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dc.contributor.authorWhite, J D
dc.contributor.authorJohnson, C
dc.contributor.authorDeplacido, C G
dc.contributor.authorMatthews, B
dc.contributor.authorSteenkamp, E H
dc.date.accessioned2019-08-14T00:46:53Z
dc.date.available2019-08-14T00:46:53Z
dc.date.issued2019-07-31
dc.date.submitted2018-11-29
dc.identifierpubmed: 31365091
dc.identifierpii: 5542119
dc.identifierdoi: 10.1093/pubmed/fdz085
dc.identifier.citationJournal of public health (Oxford, England)
dc.identifier.urihttps://eresearch.qmu.ac.uk/handle/20.500.12289/9904
dc.descriptionFrom PubMed via Jisc Publications Router
dc.descriptionHistory: received 2018-11-29, revised 2019-06-17, accepted 2019-07-03
dc.descriptionPublication status: aheadofprint
dc.description.abstractThe population of older people in residential homes is projected to rise. There are unrecognized hearing difficulties among residents and prevalence of hearing loss in this population is underreported. This can result in an overestimation of levels of cognitive impairment. Untreated hearing loss is associated with social isolation, depression, disruptive behaviour and cognitive decline. This study aimed to explore the provision of hearing care (hearing assessment, rehabilitation and staff training) in Scottish care homes for older people. A survey comprising 18 questions was distributed to the managers (or designated staff members) of 659 care homes across Scotland. Responses were obtained from 154 care homes. The results support existing evidence that hearing is not assessed in the majority of homes, resulting in under detection of hearing loss. Staff lack training in supporting residents' hearing needs. Access to hearing care in residential homes differs across health board areas. There is an urgent requirement for hearing assessment of older adults on admission to residential care. Care providers require this information to construct effective care plans and mitigate the effects of hearing loss. Those responsible for providing hearing rehabilitation services require information about service users to address any unmet need. [Abstract copyright: © The Author(s) 2019. Published by Oxford University Press on behalf of Faculty of Public Health. All rights reserved. For permissions, please e-mail: journals.permissions@oup.com.]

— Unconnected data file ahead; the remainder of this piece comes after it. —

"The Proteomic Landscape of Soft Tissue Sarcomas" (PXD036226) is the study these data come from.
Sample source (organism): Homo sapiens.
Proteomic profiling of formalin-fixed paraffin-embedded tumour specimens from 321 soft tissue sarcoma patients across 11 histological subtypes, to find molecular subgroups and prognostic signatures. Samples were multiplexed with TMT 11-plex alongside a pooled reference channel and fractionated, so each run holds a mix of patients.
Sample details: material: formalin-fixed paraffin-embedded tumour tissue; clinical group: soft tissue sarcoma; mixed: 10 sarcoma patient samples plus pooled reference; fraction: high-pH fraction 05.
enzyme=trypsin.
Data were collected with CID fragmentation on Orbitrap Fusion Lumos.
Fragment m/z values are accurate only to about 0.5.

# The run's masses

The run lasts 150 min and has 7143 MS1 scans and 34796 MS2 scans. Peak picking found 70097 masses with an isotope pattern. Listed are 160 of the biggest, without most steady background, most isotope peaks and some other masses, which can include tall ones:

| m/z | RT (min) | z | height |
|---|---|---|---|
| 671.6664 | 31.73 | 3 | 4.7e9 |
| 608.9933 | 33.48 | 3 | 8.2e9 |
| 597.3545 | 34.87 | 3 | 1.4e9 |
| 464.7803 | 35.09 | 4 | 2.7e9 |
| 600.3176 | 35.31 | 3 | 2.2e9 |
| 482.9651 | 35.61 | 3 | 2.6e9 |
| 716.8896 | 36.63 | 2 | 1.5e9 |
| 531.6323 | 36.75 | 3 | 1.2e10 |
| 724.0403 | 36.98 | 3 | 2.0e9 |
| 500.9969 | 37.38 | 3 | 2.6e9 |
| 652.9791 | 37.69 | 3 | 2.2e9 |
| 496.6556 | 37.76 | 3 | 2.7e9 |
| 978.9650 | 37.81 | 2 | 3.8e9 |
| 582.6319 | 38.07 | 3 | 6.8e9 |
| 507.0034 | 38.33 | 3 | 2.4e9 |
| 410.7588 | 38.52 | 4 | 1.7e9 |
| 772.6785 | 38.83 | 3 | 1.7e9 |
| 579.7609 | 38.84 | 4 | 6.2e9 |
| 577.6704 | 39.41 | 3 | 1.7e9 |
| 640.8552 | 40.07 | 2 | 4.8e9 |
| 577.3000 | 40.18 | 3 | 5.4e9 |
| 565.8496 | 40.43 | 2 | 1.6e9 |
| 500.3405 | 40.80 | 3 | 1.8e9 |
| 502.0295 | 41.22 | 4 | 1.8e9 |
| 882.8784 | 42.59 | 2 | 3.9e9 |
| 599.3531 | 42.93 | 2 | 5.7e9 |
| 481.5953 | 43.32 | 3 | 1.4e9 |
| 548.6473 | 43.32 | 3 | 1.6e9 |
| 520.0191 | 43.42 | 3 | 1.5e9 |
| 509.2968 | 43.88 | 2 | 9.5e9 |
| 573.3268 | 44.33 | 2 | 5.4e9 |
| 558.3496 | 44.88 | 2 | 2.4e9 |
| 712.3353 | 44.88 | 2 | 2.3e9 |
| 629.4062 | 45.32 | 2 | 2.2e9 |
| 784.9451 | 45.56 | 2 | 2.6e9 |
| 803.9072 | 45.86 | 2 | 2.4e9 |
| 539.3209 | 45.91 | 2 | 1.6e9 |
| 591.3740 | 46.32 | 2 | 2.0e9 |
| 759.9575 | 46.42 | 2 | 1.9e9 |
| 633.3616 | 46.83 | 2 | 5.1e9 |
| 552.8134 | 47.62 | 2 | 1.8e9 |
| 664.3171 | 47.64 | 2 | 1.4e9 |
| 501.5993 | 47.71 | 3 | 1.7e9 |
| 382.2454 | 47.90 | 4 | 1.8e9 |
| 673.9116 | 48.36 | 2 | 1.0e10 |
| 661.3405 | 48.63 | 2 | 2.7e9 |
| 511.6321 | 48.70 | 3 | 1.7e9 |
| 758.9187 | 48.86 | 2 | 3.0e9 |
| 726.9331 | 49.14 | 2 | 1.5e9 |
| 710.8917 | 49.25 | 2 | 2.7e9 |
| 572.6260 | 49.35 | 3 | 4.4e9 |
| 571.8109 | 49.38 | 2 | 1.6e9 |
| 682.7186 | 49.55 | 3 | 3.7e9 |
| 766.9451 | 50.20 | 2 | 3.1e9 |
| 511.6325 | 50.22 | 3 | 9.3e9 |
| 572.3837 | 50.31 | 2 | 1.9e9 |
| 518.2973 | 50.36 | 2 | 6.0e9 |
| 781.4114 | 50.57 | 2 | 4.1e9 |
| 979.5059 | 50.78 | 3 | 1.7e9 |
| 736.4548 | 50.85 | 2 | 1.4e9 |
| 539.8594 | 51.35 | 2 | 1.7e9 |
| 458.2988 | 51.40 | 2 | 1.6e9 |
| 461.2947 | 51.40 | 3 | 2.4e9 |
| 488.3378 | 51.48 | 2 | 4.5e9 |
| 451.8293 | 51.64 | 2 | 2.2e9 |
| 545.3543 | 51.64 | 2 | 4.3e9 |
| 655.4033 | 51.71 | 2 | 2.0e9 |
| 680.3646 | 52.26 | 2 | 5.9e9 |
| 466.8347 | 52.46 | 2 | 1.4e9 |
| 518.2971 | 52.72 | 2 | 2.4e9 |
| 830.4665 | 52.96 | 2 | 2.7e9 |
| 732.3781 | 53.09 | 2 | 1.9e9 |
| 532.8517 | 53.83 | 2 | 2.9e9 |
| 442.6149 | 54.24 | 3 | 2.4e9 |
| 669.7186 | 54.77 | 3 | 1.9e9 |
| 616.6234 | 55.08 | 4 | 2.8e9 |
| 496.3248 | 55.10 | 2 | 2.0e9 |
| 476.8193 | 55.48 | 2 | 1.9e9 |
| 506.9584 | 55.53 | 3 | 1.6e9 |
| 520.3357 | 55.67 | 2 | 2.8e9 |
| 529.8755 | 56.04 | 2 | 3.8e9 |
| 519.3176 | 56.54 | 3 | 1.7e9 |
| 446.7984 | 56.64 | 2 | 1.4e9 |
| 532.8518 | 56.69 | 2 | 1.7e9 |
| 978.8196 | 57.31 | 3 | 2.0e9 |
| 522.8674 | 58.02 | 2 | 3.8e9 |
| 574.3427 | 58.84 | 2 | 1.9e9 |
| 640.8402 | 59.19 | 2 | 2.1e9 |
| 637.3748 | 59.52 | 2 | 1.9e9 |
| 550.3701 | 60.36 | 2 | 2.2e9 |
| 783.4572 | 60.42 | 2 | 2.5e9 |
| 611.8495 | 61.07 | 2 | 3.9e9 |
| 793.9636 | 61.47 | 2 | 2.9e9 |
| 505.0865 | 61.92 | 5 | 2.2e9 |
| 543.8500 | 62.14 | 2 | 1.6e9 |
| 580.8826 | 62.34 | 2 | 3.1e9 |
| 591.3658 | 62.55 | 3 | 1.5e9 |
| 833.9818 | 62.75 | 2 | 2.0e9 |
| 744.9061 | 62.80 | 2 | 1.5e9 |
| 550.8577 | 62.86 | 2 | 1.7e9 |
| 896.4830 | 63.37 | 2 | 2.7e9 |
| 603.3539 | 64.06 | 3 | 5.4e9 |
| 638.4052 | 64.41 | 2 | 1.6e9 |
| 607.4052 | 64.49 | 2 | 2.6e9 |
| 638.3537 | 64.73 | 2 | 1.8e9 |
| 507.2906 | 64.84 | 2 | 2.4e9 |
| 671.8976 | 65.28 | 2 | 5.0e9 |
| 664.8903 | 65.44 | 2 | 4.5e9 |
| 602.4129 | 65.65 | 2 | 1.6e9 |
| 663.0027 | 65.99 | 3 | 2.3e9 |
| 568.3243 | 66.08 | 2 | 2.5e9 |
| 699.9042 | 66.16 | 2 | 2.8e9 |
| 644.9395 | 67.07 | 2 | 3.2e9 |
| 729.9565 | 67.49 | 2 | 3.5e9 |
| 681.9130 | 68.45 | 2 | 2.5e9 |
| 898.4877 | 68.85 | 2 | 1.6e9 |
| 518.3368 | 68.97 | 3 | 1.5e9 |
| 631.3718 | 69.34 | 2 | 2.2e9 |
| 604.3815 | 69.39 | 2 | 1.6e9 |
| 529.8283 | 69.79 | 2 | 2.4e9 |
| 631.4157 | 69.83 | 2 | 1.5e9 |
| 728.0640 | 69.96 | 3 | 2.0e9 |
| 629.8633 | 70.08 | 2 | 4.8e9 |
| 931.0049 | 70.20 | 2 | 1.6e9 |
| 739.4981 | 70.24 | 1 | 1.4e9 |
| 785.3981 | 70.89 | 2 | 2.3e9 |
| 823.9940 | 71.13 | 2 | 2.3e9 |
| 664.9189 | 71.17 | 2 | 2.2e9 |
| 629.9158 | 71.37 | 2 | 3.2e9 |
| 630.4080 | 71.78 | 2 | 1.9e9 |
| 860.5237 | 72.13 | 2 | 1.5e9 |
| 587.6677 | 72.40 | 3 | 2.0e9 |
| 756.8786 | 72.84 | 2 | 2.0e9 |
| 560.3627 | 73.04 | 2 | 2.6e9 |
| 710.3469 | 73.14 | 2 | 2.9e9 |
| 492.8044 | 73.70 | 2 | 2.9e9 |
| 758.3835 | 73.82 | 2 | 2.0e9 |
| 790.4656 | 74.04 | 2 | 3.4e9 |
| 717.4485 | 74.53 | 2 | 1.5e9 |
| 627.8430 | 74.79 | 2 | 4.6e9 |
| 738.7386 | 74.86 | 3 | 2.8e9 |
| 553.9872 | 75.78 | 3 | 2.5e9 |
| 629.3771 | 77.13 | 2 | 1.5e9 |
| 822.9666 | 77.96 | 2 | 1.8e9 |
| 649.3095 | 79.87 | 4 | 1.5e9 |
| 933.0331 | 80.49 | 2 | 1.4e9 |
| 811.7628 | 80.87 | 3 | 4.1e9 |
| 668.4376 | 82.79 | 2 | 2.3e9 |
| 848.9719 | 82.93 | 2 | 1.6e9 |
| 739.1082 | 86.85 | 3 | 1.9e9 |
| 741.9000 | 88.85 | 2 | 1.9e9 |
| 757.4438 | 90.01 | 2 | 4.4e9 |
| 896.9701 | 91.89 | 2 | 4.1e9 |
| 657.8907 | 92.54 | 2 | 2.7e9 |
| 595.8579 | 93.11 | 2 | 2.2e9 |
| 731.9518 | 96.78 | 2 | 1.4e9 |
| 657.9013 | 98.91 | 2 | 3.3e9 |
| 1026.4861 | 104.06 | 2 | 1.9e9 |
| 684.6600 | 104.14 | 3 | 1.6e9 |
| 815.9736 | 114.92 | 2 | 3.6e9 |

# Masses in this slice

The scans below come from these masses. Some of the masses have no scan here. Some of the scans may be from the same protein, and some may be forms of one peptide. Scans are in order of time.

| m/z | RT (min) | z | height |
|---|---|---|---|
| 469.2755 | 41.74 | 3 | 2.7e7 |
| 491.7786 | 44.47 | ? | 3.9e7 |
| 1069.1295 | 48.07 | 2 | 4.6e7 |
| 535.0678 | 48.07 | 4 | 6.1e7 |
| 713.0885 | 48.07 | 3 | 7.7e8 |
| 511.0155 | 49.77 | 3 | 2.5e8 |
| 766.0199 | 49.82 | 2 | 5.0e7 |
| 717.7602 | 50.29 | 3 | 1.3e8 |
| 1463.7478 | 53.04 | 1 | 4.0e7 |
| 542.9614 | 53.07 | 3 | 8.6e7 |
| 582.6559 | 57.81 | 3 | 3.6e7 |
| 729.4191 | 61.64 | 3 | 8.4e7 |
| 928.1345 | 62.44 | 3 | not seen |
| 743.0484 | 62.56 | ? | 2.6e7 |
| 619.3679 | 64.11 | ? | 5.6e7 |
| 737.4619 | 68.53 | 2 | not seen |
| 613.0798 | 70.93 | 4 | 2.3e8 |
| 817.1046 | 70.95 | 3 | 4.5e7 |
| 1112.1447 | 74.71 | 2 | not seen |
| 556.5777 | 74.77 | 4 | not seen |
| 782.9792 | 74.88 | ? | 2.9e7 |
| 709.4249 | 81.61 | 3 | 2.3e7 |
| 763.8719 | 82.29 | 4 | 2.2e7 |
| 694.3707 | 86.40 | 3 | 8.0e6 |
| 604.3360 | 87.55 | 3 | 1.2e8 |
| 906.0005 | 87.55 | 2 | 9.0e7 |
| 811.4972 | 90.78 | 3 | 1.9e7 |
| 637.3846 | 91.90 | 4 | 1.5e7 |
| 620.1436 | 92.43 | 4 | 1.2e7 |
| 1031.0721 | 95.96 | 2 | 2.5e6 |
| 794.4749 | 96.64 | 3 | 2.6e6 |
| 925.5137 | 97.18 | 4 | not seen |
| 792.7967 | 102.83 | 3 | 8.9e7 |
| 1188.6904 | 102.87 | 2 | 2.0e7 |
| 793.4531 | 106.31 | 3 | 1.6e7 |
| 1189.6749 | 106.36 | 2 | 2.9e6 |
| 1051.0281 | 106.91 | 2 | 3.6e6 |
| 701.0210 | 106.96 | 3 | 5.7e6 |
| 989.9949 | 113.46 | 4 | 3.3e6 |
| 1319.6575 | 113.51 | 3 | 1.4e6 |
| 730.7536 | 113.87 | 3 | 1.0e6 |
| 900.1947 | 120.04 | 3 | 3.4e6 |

dc.languageeng
dc.sourceeissn: 1741-3850
dc.subjectaccess inequality
dc.subjectaural rehabilitation
dc.subjecthearing assessment
dc.subjecthearing loss
dc.subjectolder adults
dc.subjectresidential home
dc.subjectstaff training
dc.titleInequality in access to hearing care for older adults in residential homes.
dc.typearticle
dcterms.dateAccepted2019-07-03
dc.date.updated2019-08-14T00:46:52Z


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